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Epigenetics is the study of the heredity of variations in gene regulation and, thus, phenotype, that occurs independent of any change in DNA sequence. The primary mechanism by which this happens is through post translational modification (e.g. methylation and acetylation) of histones, although several other mechanisms are known to exist. Epigenetic gene regulation is also important physiologically; epigenetic reprogramming is one of the major mechanisms by which pluripotent stem cells and, subsequently, their daughter cells are committed to a specific cell type lineage during development.[1]

Epigenetic inheritance allows for more dramatic and rapid phenotypic change withinin populations across generations, and thus more rapid adaptation to environmental change, than random mutation alone. In some species, certain traits are known to be on a sort of epigenetic "on/off switch" (e.g. the presence or absence of protective spines in Raphanus raphanistrum, the wild radish), where they can be activated or deactivated between generations in response to environmental challenge.[2][3][4]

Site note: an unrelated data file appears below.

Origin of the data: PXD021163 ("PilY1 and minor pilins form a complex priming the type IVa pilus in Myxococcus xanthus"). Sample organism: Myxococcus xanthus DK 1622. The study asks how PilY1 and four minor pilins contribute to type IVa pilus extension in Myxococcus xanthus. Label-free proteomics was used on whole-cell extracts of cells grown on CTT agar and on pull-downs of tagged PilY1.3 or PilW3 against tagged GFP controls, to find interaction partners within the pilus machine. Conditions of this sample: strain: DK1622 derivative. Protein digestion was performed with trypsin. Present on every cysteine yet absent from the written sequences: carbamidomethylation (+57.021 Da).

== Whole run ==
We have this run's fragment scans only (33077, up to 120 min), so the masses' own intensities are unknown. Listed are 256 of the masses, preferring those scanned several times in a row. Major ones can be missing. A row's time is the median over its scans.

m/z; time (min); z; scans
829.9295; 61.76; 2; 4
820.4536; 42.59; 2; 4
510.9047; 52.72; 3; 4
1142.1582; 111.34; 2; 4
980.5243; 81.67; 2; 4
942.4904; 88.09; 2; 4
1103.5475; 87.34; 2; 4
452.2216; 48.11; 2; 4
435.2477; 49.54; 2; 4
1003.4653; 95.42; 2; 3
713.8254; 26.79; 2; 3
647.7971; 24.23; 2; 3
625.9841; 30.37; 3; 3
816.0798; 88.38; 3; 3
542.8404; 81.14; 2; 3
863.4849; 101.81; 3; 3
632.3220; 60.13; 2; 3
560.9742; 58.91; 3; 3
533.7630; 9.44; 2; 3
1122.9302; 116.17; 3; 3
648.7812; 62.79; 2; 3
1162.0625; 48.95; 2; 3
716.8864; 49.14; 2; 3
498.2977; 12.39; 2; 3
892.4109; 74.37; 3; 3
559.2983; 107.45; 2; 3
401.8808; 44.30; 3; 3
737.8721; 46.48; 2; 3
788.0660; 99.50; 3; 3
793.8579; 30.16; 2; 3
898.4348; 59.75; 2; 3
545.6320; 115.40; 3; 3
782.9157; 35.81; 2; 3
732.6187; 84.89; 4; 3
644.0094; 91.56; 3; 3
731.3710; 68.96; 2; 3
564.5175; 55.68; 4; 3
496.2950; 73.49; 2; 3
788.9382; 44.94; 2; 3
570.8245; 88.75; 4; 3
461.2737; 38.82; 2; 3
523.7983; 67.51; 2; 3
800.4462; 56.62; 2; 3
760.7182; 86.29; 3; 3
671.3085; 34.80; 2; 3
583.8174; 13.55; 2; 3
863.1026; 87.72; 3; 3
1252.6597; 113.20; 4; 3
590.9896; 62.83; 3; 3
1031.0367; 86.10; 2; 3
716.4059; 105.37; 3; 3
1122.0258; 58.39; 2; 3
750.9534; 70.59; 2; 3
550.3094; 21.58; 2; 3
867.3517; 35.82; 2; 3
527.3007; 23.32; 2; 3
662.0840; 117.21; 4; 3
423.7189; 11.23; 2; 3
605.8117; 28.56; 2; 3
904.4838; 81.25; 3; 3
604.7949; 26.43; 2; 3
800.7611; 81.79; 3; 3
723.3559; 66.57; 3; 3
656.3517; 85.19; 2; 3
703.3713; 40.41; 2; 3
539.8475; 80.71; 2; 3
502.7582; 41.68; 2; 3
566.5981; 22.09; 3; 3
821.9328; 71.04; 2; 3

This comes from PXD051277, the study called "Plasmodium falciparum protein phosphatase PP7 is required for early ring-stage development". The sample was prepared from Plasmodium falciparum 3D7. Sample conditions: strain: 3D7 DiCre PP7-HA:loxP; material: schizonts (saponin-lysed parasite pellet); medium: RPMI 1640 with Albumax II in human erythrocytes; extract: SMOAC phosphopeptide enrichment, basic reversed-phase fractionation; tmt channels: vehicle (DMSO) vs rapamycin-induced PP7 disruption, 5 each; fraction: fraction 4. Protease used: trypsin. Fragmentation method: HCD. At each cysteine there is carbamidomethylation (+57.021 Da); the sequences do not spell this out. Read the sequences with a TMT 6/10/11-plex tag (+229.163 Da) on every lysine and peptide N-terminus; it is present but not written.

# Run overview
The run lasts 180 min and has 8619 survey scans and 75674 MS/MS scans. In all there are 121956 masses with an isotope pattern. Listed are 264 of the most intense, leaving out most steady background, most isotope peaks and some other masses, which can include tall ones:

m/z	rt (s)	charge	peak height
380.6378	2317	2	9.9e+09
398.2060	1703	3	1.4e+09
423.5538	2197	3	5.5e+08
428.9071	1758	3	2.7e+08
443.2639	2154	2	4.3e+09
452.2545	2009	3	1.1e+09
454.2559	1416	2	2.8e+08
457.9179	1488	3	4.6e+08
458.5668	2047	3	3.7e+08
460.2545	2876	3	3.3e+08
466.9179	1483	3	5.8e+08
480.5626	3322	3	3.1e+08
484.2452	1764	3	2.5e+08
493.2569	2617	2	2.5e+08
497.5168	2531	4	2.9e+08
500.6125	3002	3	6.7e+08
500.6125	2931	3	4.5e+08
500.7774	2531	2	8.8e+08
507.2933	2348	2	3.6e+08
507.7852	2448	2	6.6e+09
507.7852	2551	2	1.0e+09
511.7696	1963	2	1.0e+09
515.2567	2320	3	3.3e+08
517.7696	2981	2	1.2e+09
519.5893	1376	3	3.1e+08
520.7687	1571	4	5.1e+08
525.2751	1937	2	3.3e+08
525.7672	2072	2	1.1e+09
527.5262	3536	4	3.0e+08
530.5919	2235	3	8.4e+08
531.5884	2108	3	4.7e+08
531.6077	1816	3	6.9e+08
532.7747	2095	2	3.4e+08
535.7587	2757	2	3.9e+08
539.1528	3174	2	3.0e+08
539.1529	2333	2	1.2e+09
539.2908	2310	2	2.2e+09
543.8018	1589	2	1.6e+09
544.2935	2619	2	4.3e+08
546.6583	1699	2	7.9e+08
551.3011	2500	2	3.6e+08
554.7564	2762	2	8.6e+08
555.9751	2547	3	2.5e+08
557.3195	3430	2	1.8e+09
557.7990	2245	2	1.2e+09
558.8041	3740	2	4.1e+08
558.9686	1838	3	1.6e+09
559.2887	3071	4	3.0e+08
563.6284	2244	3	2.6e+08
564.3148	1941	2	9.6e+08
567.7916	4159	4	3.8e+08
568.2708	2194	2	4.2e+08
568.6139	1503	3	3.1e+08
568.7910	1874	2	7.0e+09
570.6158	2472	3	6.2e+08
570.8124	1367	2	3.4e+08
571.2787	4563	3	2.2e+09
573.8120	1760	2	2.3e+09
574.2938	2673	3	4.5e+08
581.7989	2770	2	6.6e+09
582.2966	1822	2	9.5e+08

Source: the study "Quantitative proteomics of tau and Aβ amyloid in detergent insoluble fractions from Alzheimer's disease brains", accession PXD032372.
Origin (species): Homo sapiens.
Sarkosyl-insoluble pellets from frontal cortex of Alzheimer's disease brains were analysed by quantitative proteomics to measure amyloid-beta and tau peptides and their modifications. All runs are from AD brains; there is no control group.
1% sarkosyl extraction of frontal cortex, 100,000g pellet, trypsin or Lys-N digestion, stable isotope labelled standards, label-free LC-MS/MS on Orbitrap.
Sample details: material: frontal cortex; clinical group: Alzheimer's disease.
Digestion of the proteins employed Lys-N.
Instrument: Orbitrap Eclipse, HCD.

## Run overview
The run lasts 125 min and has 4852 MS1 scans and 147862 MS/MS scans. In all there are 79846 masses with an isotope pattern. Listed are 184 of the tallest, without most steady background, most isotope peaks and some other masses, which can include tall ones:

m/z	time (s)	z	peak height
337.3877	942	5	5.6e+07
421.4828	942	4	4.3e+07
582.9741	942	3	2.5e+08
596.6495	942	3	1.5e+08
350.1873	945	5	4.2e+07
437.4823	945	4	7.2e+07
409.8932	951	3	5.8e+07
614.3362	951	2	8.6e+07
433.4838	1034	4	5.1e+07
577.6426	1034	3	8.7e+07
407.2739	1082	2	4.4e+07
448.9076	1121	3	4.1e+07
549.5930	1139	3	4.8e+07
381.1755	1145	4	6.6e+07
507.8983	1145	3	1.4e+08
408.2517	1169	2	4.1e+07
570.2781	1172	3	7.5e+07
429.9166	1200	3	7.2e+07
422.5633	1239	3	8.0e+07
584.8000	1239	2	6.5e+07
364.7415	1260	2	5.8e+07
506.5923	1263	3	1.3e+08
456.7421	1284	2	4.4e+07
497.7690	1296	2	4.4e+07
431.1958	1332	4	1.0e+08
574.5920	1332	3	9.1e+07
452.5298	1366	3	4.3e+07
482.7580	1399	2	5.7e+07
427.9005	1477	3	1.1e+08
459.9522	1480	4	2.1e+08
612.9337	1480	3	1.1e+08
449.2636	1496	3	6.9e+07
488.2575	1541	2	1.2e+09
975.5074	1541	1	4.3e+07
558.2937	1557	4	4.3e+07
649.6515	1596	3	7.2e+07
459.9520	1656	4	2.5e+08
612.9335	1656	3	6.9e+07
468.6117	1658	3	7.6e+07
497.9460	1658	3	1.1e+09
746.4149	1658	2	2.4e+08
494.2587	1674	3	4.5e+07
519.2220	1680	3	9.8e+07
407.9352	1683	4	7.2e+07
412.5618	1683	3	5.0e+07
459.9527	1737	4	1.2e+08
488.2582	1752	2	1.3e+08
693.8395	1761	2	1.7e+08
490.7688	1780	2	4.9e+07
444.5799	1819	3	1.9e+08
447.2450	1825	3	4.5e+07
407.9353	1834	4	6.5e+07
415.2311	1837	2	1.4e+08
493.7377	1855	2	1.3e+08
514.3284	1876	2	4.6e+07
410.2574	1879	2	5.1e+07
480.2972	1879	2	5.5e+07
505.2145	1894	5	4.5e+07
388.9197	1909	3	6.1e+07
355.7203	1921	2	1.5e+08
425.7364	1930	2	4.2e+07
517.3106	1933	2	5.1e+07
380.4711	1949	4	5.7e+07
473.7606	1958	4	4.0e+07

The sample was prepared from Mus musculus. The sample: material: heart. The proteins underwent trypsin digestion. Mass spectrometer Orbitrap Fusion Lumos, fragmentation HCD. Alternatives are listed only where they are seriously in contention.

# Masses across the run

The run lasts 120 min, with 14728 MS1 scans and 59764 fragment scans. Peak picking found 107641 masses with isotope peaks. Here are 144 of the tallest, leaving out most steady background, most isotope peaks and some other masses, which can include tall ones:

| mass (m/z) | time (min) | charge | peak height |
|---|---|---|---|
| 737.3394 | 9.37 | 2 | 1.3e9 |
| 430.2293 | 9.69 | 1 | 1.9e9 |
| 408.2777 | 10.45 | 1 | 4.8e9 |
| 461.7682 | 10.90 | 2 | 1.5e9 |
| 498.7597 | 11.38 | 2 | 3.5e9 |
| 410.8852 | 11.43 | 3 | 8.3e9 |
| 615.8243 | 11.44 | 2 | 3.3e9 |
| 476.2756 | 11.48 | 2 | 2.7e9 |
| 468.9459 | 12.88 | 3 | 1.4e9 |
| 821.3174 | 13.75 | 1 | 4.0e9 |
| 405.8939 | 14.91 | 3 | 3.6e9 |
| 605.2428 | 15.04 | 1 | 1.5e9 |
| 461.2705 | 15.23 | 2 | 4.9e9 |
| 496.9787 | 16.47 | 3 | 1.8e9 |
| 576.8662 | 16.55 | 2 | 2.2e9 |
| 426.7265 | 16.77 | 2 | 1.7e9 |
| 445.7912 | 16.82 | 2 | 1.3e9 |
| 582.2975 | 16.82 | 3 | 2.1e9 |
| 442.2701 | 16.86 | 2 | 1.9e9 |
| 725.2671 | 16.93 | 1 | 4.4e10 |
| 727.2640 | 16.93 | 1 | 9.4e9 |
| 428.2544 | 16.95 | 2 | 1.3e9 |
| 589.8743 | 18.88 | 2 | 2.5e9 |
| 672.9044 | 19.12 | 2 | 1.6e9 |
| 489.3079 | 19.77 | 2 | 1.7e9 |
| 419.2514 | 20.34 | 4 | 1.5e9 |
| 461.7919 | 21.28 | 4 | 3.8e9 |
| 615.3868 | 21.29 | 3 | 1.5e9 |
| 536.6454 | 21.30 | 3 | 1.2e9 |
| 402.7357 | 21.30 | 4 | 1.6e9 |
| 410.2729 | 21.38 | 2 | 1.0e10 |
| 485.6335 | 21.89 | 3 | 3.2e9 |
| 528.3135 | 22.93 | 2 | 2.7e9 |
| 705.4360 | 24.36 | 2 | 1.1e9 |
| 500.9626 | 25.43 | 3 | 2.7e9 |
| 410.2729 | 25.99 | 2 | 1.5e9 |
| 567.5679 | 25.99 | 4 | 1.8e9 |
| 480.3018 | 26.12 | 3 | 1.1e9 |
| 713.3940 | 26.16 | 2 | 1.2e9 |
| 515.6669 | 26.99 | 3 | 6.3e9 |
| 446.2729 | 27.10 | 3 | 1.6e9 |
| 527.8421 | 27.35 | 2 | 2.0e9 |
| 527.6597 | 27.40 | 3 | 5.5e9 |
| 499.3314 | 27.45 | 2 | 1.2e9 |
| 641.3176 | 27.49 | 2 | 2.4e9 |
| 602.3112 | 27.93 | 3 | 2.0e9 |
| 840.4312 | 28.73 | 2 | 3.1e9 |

Epigenetic silencing is also thought to provide a natural protection against retroviruses and inappropriate activation of transposable DNA elements (segments of DNA that move around in the genome).[5] Although, the precise nature of this role is still somewhat disputed and remains an active area of research.

However, the most important role of epigenetic gene regulation, by far, is in differential gene regulation during development, where epigenetic reprogramming is a major regulator of cell differentiation.

See also


  1. Strachan & Read (2004). Human Molecular Genetics.
  2. http://www.annualreviews.org/doi/full/10.1146/annurev.genom.9.081307.164445
  3. https://www.ncbi.nlm.nih.gov/pubmed/19606595
  4. https://www.ncbi.nlm.nih.gov/pubmed/19606595
  5. Simmen et al. (1999). Nonmethylated transposable elements and methylated genes in a chordate genome. Science 283, 1164-1167.